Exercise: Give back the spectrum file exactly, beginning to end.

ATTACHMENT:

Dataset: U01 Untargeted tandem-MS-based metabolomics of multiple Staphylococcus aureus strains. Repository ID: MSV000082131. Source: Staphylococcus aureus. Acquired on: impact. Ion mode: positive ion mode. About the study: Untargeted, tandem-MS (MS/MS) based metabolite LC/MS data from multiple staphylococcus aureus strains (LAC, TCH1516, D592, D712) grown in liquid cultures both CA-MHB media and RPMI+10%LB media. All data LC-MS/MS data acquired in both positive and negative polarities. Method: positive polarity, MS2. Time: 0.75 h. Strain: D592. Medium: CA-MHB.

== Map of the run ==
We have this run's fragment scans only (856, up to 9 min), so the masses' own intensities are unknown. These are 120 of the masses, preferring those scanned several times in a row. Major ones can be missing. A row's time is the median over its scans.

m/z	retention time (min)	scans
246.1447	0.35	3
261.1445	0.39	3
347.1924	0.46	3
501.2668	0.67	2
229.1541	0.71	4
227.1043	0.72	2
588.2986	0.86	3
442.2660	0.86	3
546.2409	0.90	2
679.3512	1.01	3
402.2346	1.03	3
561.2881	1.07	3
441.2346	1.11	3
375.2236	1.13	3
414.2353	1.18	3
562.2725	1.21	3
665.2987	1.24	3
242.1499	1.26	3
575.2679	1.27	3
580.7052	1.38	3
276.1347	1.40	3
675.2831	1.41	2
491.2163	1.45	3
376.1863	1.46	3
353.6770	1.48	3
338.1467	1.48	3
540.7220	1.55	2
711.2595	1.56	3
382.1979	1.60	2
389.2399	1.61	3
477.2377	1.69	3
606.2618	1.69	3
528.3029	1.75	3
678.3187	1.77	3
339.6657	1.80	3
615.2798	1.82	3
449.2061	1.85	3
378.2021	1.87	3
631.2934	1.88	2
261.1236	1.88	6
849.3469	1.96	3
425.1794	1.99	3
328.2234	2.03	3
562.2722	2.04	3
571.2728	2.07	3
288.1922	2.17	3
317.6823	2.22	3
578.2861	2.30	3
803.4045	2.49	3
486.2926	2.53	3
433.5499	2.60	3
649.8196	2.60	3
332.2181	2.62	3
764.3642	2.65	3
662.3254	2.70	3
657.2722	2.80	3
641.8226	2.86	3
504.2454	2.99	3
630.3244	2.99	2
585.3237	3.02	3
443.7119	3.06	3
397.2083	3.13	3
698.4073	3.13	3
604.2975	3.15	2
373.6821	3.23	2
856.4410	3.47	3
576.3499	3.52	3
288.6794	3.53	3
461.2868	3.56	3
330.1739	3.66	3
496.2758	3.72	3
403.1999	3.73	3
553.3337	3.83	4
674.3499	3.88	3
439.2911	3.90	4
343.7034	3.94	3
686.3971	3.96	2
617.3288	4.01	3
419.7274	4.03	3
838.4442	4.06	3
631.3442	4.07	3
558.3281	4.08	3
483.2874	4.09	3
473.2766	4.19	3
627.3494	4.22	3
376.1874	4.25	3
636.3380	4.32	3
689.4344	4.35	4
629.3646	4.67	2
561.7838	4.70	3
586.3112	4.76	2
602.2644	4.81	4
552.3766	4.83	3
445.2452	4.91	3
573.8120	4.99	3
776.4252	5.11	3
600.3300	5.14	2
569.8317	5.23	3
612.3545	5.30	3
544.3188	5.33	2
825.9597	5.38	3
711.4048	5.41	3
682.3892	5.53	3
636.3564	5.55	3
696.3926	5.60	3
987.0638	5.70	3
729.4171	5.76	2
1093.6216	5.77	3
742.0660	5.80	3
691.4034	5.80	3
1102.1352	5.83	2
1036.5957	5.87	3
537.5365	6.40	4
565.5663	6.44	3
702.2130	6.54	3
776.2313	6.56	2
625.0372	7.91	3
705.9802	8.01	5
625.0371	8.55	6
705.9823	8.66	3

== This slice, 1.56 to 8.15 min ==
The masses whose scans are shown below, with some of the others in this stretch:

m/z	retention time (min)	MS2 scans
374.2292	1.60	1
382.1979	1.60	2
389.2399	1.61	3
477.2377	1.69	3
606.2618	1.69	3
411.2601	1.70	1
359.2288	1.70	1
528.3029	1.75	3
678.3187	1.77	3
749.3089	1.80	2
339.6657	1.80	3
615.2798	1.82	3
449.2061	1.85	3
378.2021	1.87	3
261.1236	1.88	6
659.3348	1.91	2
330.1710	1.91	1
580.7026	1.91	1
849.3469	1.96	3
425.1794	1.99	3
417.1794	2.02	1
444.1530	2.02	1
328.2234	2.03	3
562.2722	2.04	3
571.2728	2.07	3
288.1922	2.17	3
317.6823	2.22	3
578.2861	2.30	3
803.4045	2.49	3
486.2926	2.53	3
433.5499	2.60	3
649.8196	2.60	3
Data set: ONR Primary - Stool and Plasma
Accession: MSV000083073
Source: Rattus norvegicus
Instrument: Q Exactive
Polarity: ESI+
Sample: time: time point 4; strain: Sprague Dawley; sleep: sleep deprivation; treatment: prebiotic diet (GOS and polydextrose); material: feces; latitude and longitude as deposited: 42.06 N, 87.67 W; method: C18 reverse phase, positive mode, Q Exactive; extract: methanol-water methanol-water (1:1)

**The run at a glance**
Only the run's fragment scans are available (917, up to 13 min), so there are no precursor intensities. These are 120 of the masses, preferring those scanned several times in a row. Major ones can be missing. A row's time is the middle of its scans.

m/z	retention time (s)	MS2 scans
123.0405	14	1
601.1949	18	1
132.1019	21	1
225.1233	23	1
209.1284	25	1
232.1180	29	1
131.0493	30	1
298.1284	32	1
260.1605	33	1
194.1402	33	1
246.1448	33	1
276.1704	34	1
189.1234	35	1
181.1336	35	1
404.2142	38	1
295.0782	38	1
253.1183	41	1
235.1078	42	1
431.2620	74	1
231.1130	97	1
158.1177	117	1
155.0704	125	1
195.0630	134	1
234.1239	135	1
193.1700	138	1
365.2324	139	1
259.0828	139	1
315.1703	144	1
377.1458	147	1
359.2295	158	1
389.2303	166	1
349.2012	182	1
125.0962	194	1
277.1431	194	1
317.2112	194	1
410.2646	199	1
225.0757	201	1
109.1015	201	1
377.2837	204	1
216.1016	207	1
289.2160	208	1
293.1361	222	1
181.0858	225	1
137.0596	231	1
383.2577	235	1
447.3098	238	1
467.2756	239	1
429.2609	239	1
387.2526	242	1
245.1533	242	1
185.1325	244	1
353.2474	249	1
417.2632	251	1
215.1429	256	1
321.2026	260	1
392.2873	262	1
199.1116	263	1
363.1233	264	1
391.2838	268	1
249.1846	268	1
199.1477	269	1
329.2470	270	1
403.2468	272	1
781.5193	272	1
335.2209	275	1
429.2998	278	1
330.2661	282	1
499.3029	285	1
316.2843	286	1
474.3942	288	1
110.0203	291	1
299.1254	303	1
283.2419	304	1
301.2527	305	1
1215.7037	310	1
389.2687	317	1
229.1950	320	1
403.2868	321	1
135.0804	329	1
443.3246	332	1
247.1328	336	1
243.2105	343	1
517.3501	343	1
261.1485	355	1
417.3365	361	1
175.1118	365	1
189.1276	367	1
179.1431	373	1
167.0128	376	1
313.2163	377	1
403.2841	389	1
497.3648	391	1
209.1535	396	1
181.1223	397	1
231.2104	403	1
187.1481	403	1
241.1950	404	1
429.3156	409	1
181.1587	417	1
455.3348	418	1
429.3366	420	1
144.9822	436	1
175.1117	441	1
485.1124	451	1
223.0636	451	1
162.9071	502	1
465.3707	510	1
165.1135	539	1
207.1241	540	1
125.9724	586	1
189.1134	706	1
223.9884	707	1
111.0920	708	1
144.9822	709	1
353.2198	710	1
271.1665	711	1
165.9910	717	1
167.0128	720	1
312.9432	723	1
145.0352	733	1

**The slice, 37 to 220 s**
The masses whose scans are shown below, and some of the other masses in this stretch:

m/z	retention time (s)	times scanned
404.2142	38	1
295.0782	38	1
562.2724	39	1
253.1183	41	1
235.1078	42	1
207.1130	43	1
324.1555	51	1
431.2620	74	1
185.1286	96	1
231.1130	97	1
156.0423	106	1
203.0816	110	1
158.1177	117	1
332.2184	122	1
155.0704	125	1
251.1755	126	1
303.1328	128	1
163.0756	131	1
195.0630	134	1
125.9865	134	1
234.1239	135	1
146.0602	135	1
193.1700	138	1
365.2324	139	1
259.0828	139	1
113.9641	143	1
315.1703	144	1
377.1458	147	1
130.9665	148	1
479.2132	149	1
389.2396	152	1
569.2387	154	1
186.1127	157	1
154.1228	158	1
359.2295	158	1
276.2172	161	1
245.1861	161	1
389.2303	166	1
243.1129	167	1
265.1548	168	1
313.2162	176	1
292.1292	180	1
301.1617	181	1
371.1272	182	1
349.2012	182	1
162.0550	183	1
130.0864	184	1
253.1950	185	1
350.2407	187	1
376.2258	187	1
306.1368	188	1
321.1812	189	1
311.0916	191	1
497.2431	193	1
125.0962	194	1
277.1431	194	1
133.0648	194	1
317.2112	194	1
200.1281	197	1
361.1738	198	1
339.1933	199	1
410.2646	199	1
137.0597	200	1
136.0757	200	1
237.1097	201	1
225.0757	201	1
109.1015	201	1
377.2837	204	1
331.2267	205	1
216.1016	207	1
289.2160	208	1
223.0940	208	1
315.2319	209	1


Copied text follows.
Dataset: U01 Untargeted tandem-MS-based metabolomics of multiple Staphylococcus aureus strains. Repository ID: MSV000082131. Source: Staphylococcus aureus. Acquired on: impact. Ion mode: positive ion mode. About the study: Untargeted, tandem-MS (MS/MS) based metabolite LC/MS data from multiple staphylococcus aureus strains (LAC, TCH1516, D592, D712) grown in liquid cultures both CA-MHB media and RPMI+10%LB media. All data LC-MS/MS data acquired in both positive and negative polarities. Method: positive polarity, MS2. Time: 0.75 h. Strain: D592. Medium: CA-MHB.

== Map of the run ==
We have this run's fragment scans only (856, up to 9 min), so the masses' own intensities are unknown. These are 120 of the masses, preferring those scanned several times in a row. Major ones can be missing. A row's time is the median over its scans.

m/z	retention time (min)	scans
246.1447	0.35	3
261.1445	0.39	3
347.1924	0.46	3
501.2668	0.67	2
229.1541	0.71	4
227.1043	0.72	2
588.2986	0.86	3
442.2660	0.86	3
546.2409	0.90	2
679.3512	1.01	3
402.2346	1.03	3
561.2881	1.07	3
441.2346	1.11	3
375.2236	1.13	3
414.2353	1.18	3
562.2725	1.21	3
665.2987	1.24	3
242.1499	1.26	3
575.2679	1.27	3
580.7052	1.38	3
276.1347	1.40	3
675.2831	1.41	2
491.2163	1.45	3
376.1863	1.46	3
353.6770	1.48	3
338.1467	1.48	3
540.7220	1.55	2
711.2595	1.56	3
382.1979	1.60	2
389.2399	1.61	3
477.2377	1.69	3
606.2618	1.69	3
528.3029	1.75	3
678.3187	1.77	3
339.6657	1.80	3
615.2798	1.82	3
449.2061	1.85	3
378.2021	1.87	3
631.2934	1.88	2
261.1236	1.88	6
849.3469	1.96	3
425.1794	1.99	3
328.2234	2.03	3
562.2722	2.04	3
571.2728	2.07	3
288.1922	2.17	3
317.6823	2.22	3
578.2861	2.30	3
803.4045	2.49	3
486.2926	2.53	3
433.5499	2.60	3
649.8196	2.60	3
332.2181	2.62	3
764.3642	2.65	3
662.3254	2.70	3
657.2722	2.80	3
641.8226	2.86	3
504.2454	2.99	3
630.3244	2.99	2
585.3237	3.02	3
443.7119	3.06	3
397.2083	3.13	3
698.4073	3.13	3
604.2975	3.15	2
373.6821	3.23	2
856.4410	3.47	3
576.3499	3.52	3
288.6794	3.53	3
461.2868	3.56	3
330.1739	3.66	3
496.2758	3.72	3
403.1999	3.73	3
553.3337	3.83	4
674.3499	3.88	3
439.2911	3.90	4
343.7034	3.94	3
686.3971	3.96	2
617.3288	4.01	3
419.7274	4.03	3
838.4442	4.06	3
631.3442	4.07	3
558.3281	4.08	3
483.2874	4.09	3
473.2766	4.19	3
627.3494	4.22	3
376.1874	4.25	3
636.3380	4.32	3
689.4344	4.35	4
629.3646	4.67	2
561.7838	4.70	3
586.3112	4.76	2
602.2644	4.81	4
552.3766	4.83	3
445.2452	4.91	3
573.8120	4.99	3
776.4252	5.11	3
600.3300	5.14	2
569.8317	5.23	3
612.3545	5.30	3
544.3188	5.33	2
825.9597	5.38	3
711.4048	5.41	3
682.3892	5.53	3
636.3564	5.55	3
696.3926	5.60	3
987.0638	5.70	3
729.4171	5.76	2
1093.6216	5.77	3
742.0660	5.80	3
691.4034	5.80	3
1102.1352	5.83	2
1036.5957	5.87	3
537.5365	6.40	4
565.5663	6.44	3
702.2130	6.54	3
776.2313	6.56	2
625.0372	7.91	3
705.9802	8.01	5
625.0371	8.55	6
705.9823	8.66	3

== This slice, 1.56 to 8.15 min ==
The masses whose scans are shown below, with some of the others in this stretch:

m/z	retention time (min)	MS2 scans
374.2292	1.60	1
382.1979	1.60	2
389.2399	1.61	3
477.2377	1.69	3
606.2618	1.69	3
411.2601	1.70	1
359.2288	1.70	1
528.3029	1.75	3
678.3187	1.77	3
749.3089	1.80	2
339.6657	1.80	3
615.2798	1.82	3
449.2061	1.85	3
378.2021	1.87	3
261.1236	1.88	6
659.3348	1.91	2
330.1710	1.91	1
580.7026	1.91	1
849.3469	1.96	3
425.1794	1.99	3
417.1794	2.02	1
444.1530	2.02	1
328.2234	2.03	3
562.2722	2.04	3
571.2728	2.07	3
288.1922	2.17	3
317.6823	2.22	3
578.2861	2.30	3
803.4045	2.49	3
486.2926	2.53	3
433.5499	2.60	3
649.8196	2.60	3
Data set: ONR Primary - Stool and Plasma
Accession: MSV000083073
Source: Rattus norvegicus
Instrument: Q Exactive
Polarity: ESI+
Sample: time: time point 4; strain: Sprague Dawley; sleep: sleep deprivation; treatment: prebiotic diet (GOS and polydextrose); material: feces; latitude and longitude as deposited: 42.06 N, 87.67 W; method: C18 reverse phase, positive mode, Q Exactive; extract: methanol-water methanol-water (1:1)

**The run at a glance**
Only the run's fragment scans are available (917, up to 13 min), so there are no precursor intensities. These are 120 of the masses, preferring those scanned several times in a row. Major ones can be missing. A row's time is the middle of its scans.

m/z	retention time (s)	MS2 scans
123.0405	14	1
601.1949	18	1
132.1019	21	1
225.1233	23	1
209.1284	25	1
232.1180	29	1
131.0493	30	1
298.1284	32	1
260.1605	33	1
194.1402	33	1
246.1448	33	1
276.1704	34	1
189.1234	35	1
181.1336	35	1
404.2142	38	1
295.0782	38	1
253.1183	41	1
235.1078	42	1
431.2620	74	1
231.1130	97	1
158.1177	117	1
155.0704	125	1
195.0630	134	1
234.1239	135	1
193.1700	138	1
365.2324	139	1
259.0828	139	1
315.1703	144	1
377.1458	147	1
359.2295	158	1
389.2303	166	1
349.2012	182	1
125.0962	194	1
277.1431	194	1
317.2112	194	1
410.2646	199	1
225.0757	201	1
109.1015	201	1
377.2837	204	1
216.1016	207	1
289.2160	208	1
293.1361	222	1
181.0858	225	1
137.0596	231	1
383.2577	235	1
447.3098	238	1
467.2756	239	1
429.2609	239	1
387.2526	242	1
245.1533	242	1
185.1325	244	1
353.2474	249	1
417.2632	251	1
215.1429	256	1
321.2026	260	1
392.2873	262	1
199.1116	263	1
363.1233	264	1
391.2838	268	1
249.1846	268	1
199.1477	269	1
329.2470	270	1
403.2468	272	1
781.5193	272	1
335.2209	275	1
429.2998	278	1
330.2661	282	1
499.3029	285	1
316.2843	286	1
474.3942	288	1
110.0203	291	1
299.1254	303	1
283.2419	304	1
301.2527	305	1
1215.7037	310	1
389.2687	317	1
229.1950	320	1
403.2868	321	1
135.0804	329	1
443.3246	332	1
247.1328	336	1
243.2105	343	1
517.3501	343	1
261.1485	355	1
417.3365	361	1
175.1118	365	1
189.1276	367	1
179.1431	373	1
167.0128	376	1
313.2163	377	1
403.2841	389	1
497.3648	391	1
209.1535	396	1
181.1223	397	1
231.2104	403	1
187.1481	403	1
241.1950	404	1
429.3156	409	1
181.1587	417	1
455.3348	418	1
429.3366	420	1
144.9822	436	1
175.1117	441	1
485.1124	451	1
223.0636	451	1
162.9071	502	1
465.3707	510	1
165.1135	539	1
207.1241	540	1
125.9724	586	1
189.1134	706	1
223.9884	707	1
111.0920	708	1
144.9822	709	1
353.2198	710	1
271.1665	711	1
165.9910	717	1
167.0128	720	1
312.9432	723	1
145.0352	733	1

**The slice, 37 to 220 s**
The masses whose scans are shown below, and some of the other masses in this stretch:

m/z	retention time (s)	times scanned
404.2142	38	1
295.0782	38	1
562.2724	39	1
253.1183	41	1
235.1078	42	1
207.1130	43	1
324.1555	51	1
431.2620	74	1
185.1286	96	1
231.1130	97	1
156.0423	106	1
203.0816	110	1
158.1177	117	1
332.2184	122	1
155.0704	125	1
251.1755	126	1
303.1328	128	1
163.0756	131	1
195.0630	134	1
125.9865	134	1
234.1239	135	1
146.0602	135	1
193.1700	138	1
365.2324	139	1
259.0828	139	1
113.9641	143	1
315.1703	144	1
377.1458	147	1
130.9665	148	1
479.2132	149	1
389.2396	152	1
569.2387	154	1
186.1127	157	1
154.1228	158	1
359.2295	158	1
276.2172	161	1
245.1861	161	1
389.2303	166	1
243.1129	167	1
265.1548	168	1
313.2162	176	1
292.1292	180	1
301.1617	181	1
371.1272	182	1
349.2012	182	1
162.0550	183	1
130.0864	184	1
253.1950	185	1
350.2407	187	1
376.2258	187	1
306.1368	188	1
321.1812	189	1
311.0916	191	1
497.2431	193	1
125.0962	194	1
277.1431	194	1
133.0648	194	1
317.2112	194	1
200.1281	197	1
361.1738	198	1
339.1933	199	1
410.2646	199	1
137.0597	200	1
136.0757	200	1
237.1097	201	1
225.0757	201	1
109.1015	201	1
377.2837	204	1
331.2267	205	1
216.1016	207	1
289.2160	208	1
223.0940	208	1
315.2319	209	1